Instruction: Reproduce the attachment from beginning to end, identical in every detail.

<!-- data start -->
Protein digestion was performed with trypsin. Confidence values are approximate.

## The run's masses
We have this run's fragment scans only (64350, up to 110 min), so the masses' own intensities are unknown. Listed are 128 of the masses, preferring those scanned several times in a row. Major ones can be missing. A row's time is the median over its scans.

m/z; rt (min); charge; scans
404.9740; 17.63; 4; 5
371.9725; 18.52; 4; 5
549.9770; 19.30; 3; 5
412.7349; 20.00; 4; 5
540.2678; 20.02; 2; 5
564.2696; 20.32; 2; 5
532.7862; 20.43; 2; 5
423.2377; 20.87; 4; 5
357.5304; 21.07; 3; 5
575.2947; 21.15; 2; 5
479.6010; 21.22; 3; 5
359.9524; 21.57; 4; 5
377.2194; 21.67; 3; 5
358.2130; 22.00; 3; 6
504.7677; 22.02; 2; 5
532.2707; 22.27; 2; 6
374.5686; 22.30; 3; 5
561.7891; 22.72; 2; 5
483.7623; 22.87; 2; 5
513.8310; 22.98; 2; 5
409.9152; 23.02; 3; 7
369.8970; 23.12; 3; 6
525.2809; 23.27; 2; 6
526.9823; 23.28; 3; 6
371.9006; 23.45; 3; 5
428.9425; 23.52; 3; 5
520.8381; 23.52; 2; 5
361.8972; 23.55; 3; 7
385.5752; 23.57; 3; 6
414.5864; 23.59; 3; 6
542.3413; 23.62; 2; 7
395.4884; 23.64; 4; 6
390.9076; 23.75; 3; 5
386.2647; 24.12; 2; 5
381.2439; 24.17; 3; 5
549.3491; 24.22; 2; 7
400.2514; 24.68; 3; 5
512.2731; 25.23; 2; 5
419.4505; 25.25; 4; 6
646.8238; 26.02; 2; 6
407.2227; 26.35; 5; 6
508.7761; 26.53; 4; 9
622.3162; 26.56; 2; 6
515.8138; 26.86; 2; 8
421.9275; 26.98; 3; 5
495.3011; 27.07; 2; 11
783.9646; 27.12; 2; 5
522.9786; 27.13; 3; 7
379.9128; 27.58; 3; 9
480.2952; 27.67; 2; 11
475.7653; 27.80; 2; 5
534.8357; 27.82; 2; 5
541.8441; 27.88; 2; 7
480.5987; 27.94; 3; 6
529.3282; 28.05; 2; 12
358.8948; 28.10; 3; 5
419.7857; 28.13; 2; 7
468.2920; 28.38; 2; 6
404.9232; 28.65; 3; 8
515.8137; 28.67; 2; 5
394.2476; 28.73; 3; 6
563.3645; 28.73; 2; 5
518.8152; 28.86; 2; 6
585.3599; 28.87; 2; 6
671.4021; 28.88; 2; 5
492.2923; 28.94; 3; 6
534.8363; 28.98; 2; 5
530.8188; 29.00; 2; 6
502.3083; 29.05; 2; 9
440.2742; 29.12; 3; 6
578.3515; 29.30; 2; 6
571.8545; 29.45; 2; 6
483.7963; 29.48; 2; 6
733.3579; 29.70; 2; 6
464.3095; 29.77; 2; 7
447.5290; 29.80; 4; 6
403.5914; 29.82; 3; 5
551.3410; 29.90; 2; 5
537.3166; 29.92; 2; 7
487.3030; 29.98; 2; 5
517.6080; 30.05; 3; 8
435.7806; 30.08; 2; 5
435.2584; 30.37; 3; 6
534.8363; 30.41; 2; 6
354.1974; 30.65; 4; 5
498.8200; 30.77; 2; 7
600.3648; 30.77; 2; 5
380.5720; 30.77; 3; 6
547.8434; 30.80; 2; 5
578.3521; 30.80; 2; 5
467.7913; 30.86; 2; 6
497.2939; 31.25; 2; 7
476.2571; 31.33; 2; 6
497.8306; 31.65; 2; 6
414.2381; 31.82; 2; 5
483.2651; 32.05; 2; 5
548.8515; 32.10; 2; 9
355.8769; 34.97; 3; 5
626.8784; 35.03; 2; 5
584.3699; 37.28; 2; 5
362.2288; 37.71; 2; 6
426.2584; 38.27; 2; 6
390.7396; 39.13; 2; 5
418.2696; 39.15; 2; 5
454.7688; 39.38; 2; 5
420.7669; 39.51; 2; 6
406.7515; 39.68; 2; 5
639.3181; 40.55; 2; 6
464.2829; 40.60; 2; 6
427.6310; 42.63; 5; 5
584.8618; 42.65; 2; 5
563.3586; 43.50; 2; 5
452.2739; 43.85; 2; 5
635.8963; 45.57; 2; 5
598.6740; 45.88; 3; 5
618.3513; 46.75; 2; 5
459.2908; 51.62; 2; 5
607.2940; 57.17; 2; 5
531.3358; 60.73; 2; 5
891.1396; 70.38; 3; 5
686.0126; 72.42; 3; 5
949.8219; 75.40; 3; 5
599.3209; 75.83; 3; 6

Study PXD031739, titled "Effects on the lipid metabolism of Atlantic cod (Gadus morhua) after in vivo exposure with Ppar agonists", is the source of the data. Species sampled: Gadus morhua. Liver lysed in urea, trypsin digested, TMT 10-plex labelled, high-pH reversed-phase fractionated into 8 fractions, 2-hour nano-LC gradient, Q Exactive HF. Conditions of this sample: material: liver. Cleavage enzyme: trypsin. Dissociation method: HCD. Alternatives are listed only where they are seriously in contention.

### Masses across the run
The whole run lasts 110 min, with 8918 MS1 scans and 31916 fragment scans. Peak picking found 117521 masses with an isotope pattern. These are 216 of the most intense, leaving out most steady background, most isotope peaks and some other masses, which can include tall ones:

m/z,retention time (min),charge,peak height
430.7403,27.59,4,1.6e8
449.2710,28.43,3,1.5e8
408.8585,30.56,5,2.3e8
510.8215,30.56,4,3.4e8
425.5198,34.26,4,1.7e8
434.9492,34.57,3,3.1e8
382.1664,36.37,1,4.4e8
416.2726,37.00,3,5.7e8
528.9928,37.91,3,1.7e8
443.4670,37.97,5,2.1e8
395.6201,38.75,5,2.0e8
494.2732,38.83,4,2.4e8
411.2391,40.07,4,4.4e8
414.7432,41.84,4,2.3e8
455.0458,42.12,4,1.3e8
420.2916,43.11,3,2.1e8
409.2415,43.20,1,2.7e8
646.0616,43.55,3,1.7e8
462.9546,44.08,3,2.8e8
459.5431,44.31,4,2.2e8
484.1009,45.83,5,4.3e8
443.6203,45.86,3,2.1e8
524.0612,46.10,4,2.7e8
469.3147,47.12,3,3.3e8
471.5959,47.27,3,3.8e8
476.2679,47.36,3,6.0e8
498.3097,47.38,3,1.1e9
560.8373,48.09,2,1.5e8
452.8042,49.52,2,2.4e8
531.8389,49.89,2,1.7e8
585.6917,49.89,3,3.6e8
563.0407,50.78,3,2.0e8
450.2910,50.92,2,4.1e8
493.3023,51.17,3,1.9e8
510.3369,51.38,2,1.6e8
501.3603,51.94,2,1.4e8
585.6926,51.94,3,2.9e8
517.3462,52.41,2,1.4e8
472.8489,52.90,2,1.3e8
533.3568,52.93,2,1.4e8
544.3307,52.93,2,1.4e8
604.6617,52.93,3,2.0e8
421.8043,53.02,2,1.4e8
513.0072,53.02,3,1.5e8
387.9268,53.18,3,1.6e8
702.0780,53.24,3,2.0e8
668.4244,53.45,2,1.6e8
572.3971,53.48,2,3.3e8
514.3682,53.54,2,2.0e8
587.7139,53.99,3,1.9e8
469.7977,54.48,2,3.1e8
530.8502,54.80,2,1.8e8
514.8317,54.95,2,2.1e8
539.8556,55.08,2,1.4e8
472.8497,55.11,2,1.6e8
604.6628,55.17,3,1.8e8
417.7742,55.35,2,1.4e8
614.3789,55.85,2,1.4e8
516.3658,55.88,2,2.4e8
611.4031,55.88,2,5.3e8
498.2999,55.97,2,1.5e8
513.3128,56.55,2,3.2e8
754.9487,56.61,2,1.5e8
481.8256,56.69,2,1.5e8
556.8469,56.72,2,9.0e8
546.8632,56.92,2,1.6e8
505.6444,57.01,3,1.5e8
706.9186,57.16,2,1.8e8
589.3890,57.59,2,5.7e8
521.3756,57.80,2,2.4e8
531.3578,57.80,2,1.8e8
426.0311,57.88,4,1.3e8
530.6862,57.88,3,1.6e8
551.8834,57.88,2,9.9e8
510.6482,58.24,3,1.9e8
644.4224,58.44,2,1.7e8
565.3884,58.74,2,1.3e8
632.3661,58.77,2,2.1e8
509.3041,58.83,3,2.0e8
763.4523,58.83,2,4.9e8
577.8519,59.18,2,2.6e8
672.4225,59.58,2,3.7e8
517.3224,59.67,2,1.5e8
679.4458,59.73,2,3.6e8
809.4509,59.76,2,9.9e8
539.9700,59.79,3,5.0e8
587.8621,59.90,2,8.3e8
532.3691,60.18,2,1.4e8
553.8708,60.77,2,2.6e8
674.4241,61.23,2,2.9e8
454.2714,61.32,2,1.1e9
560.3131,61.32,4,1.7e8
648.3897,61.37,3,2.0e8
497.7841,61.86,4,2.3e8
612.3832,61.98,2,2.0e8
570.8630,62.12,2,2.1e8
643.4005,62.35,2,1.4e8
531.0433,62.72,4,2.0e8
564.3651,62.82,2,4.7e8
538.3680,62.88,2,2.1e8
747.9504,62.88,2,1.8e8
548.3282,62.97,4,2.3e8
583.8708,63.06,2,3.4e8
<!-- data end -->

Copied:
Protein digestion was performed with trypsin. Confidence values are approximate.

## The run's masses
We have this run's fragment scans only (64350, up to 110 min), so the masses' own intensities are unknown. Listed are 128 of the masses, preferring those scanned several times in a row. Major ones can be missing. A row's time is the median over its scans.

m/z; rt (min); charge; scans
404.9740; 17.63; 4; 5
371.9725; 18.52; 4; 5
549.9770; 19.30; 3; 5
412.7349; 20.00; 4; 5
540.2678; 20.02; 2; 5
564.2696; 20.32; 2; 5
532.7862; 20.43; 2; 5
423.2377; 20.87; 4; 5
357.5304; 21.07; 3; 5
575.2947; 21.15; 2; 5
479.6010; 21.22; 3; 5
359.9524; 21.57; 4; 5
377.2194; 21.67; 3; 5
358.2130; 22.00; 3; 6
504.7677; 22.02; 2; 5
532.2707; 22.27; 2; 6
374.5686; 22.30; 3; 5
561.7891; 22.72; 2; 5
483.7623; 22.87; 2; 5
513.8310; 22.98; 2; 5
409.9152; 23.02; 3; 7
369.8970; 23.12; 3; 6
525.2809; 23.27; 2; 6
526.9823; 23.28; 3; 6
371.9006; 23.45; 3; 5
428.9425; 23.52; 3; 5
520.8381; 23.52; 2; 5
361.8972; 23.55; 3; 7
385.5752; 23.57; 3; 6
414.5864; 23.59; 3; 6
542.3413; 23.62; 2; 7
395.4884; 23.64; 4; 6
390.9076; 23.75; 3; 5
386.2647; 24.12; 2; 5
381.2439; 24.17; 3; 5
549.3491; 24.22; 2; 7
400.2514; 24.68; 3; 5
512.2731; 25.23; 2; 5
419.4505; 25.25; 4; 6
646.8238; 26.02; 2; 6
407.2227; 26.35; 5; 6
508.7761; 26.53; 4; 9
622.3162; 26.56; 2; 6
515.8138; 26.86; 2; 8
421.9275; 26.98; 3; 5
495.3011; 27.07; 2; 11
783.9646; 27.12; 2; 5
522.9786; 27.13; 3; 7
379.9128; 27.58; 3; 9
480.2952; 27.67; 2; 11
475.7653; 27.80; 2; 5
534.8357; 27.82; 2; 5
541.8441; 27.88; 2; 7
480.5987; 27.94; 3; 6
529.3282; 28.05; 2; 12
358.8948; 28.10; 3; 5
419.7857; 28.13; 2; 7
468.2920; 28.38; 2; 6
404.9232; 28.65; 3; 8
515.8137; 28.67; 2; 5
394.2476; 28.73; 3; 6
563.3645; 28.73; 2; 5
518.8152; 28.86; 2; 6
585.3599; 28.87; 2; 6
671.4021; 28.88; 2; 5
492.2923; 28.94; 3; 6
534.8363; 28.98; 2; 5
530.8188; 29.00; 2; 6
502.3083; 29.05; 2; 9
440.2742; 29.12; 3; 6
578.3515; 29.30; 2; 6
571.8545; 29.45; 2; 6
483.7963; 29.48; 2; 6
733.3579; 29.70; 2; 6
464.3095; 29.77; 2; 7
447.5290; 29.80; 4; 6
403.5914; 29.82; 3; 5
551.3410; 29.90; 2; 5
537.3166; 29.92; 2; 7
487.3030; 29.98; 2; 5
517.6080; 30.05; 3; 8
435.7806; 30.08; 2; 5
435.2584; 30.37; 3; 6
534.8363; 30.41; 2; 6
354.1974; 30.65; 4; 5
498.8200; 30.77; 2; 7
600.3648; 30.77; 2; 5
380.5720; 30.77; 3; 6
547.8434; 30.80; 2; 5
578.3521; 30.80; 2; 5
467.7913; 30.86; 2; 6
497.2939; 31.25; 2; 7
476.2571; 31.33; 2; 6
497.8306; 31.65; 2; 6
414.2381; 31.82; 2; 5
483.2651; 32.05; 2; 5
548.8515; 32.10; 2; 9
355.8769; 34.97; 3; 5
626.8784; 35.03; 2; 5
584.3699; 37.28; 2; 5
362.2288; 37.71; 2; 6
426.2584; 38.27; 2; 6
390.7396; 39.13; 2; 5
418.2696; 39.15; 2; 5
454.7688; 39.38; 2; 5
420.7669; 39.51; 2; 6
406.7515; 39.68; 2; 5
639.3181; 40.55; 2; 6
464.2829; 40.60; 2; 6
427.6310; 42.63; 5; 5
584.8618; 42.65; 2; 5
563.3586; 43.50; 2; 5
452.2739; 43.85; 2; 5
635.8963; 45.57; 2; 5
598.6740; 45.88; 3; 5
618.3513; 46.75; 2; 5
459.2908; 51.62; 2; 5
607.2940; 57.17; 2; 5
531.3358; 60.73; 2; 5
891.1396; 70.38; 3; 5
686.0126; 72.42; 3; 5
949.8219; 75.40; 3; 5
599.3209; 75.83; 3; 6

Study PXD031739, titled "Effects on the lipid metabolism of Atlantic cod (Gadus morhua) after in vivo exposure with Ppar agonists", is the source of the data. Species sampled: Gadus morhua. Liver lysed in urea, trypsin digested, TMT 10-plex labelled, high-pH reversed-phase fractionated into 8 fractions, 2-hour nano-LC gradient, Q Exactive HF. Conditions of this sample: material: liver. Cleavage enzyme: trypsin. Dissociation method: HCD. Alternatives are listed only where they are seriously in contention.

### Masses across the run
The whole run lasts 110 min, with 8918 MS1 scans and 31916 fragment scans. Peak picking found 117521 masses with an isotope pattern. These are 216 of the most intense, leaving out most steady background, most isotope peaks and some other masses, which can include tall ones:

m/z,retention time (min),charge,peak height
430.7403,27.59,4,1.6e8
449.2710,28.43,3,1.5e8
408.8585,30.56,5,2.3e8
510.8215,30.56,4,3.4e8
425.5198,34.26,4,1.7e8
434.9492,34.57,3,3.1e8
382.1664,36.37,1,4.4e8
416.2726,37.00,3,5.7e8
528.9928,37.91,3,1.7e8
443.4670,37.97,5,2.1e8
395.6201,38.75,5,2.0e8
494.2732,38.83,4,2.4e8
411.2391,40.07,4,4.4e8
414.7432,41.84,4,2.3e8
455.0458,42.12,4,1.3e8
420.2916,43.11,3,2.1e8
409.2415,43.20,1,2.7e8
646.0616,43.55,3,1.7e8
462.9546,44.08,3,2.8e8
459.5431,44.31,4,2.2e8
484.1009,45.83,5,4.3e8
443.6203,45.86,3,2.1e8
524.0612,46.10,4,2.7e8
469.3147,47.12,3,3.3e8
471.5959,47.27,3,3.8e8
476.2679,47.36,3,6.0e8
498.3097,47.38,3,1.1e9
560.8373,48.09,2,1.5e8
452.8042,49.52,2,2.4e8
531.8389,49.89,2,1.7e8
585.6917,49.89,3,3.6e8
563.0407,50.78,3,2.0e8
450.2910,50.92,2,4.1e8
493.3023,51.17,3,1.9e8
510.3369,51.38,2,1.6e8
501.3603,51.94,2,1.4e8
585.6926,51.94,3,2.9e8
517.3462,52.41,2,1.4e8
472.8489,52.90,2,1.3e8
533.3568,52.93,2,1.4e8
544.3307,52.93,2,1.4e8
604.6617,52.93,3,2.0e8
421.8043,53.02,2,1.4e8
513.0072,53.02,3,1.5e8
387.9268,53.18,3,1.6e8
702.0780,53.24,3,2.0e8
668.4244,53.45,2,1.6e8
572.3971,53.48,2,3.3e8
514.3682,53.54,2,2.0e8
587.7139,53.99,3,1.9e8
469.7977,54.48,2,3.1e8
530.8502,54.80,2,1.8e8
514.8317,54.95,2,2.1e8
539.8556,55.08,2,1.4e8
472.8497,55.11,2,1.6e8
604.6628,55.17,3,1.8e8
417.7742,55.35,2,1.4e8
614.3789,55.85,2,1.4e8
516.3658,55.88,2,2.4e8
611.4031,55.88,2,5.3e8
498.2999,55.97,2,1.5e8
513.3128,56.55,2,3.2e8
754.9487,56.61,2,1.5e8
481.8256,56.69,2,1.5e8
556.8469,56.72,2,9.0e8
546.8632,56.92,2,1.6e8
505.6444,57.01,3,1.5e8
706.9186,57.16,2,1.8e8
589.3890,57.59,2,5.7e8
521.3756,57.80,2,2.4e8
531.3578,57.80,2,1.8e8
426.0311,57.88,4,1.3e8
530.6862,57.88,3,1.6e8
551.8834,57.88,2,9.9e8
510.6482,58.24,3,1.9e8
644.4224,58.44,2,1.7e8
565.3884,58.74,2,1.3e8
632.3661,58.77,2,2.1e8
509.3041,58.83,3,2.0e8
763.4523,58.83,2,4.9e8
577.8519,59.18,2,2.6e8
672.4225,59.58,2,3.7e8
517.3224,59.67,2,1.5e8
679.4458,59.73,2,3.6e8
809.4509,59.76,2,9.9e8
539.9700,59.79,3,5.0e8
587.8621,59.90,2,8.3e8
532.3691,60.18,2,1.4e8
553.8708,60.77,2,2.6e8
674.4241,61.23,2,2.9e8
454.2714,61.32,2,1.1e9
560.3131,61.32,4,1.7e8
648.3897,61.37,3,2.0e8
497.7841,61.86,4,2.3e8
612.3832,61.98,2,2.0e8
570.8630,62.12,2,2.1e8
643.4005,62.35,2,1.4e8
531.0433,62.72,4,2.0e8
564.3651,62.82,2,4.7e8
538.3680,62.88,2,2.1e8
747.9504,62.88,2,1.8e8
548.3282,62.97,4,2.3e8
583.8708,63.06,2,3.4e8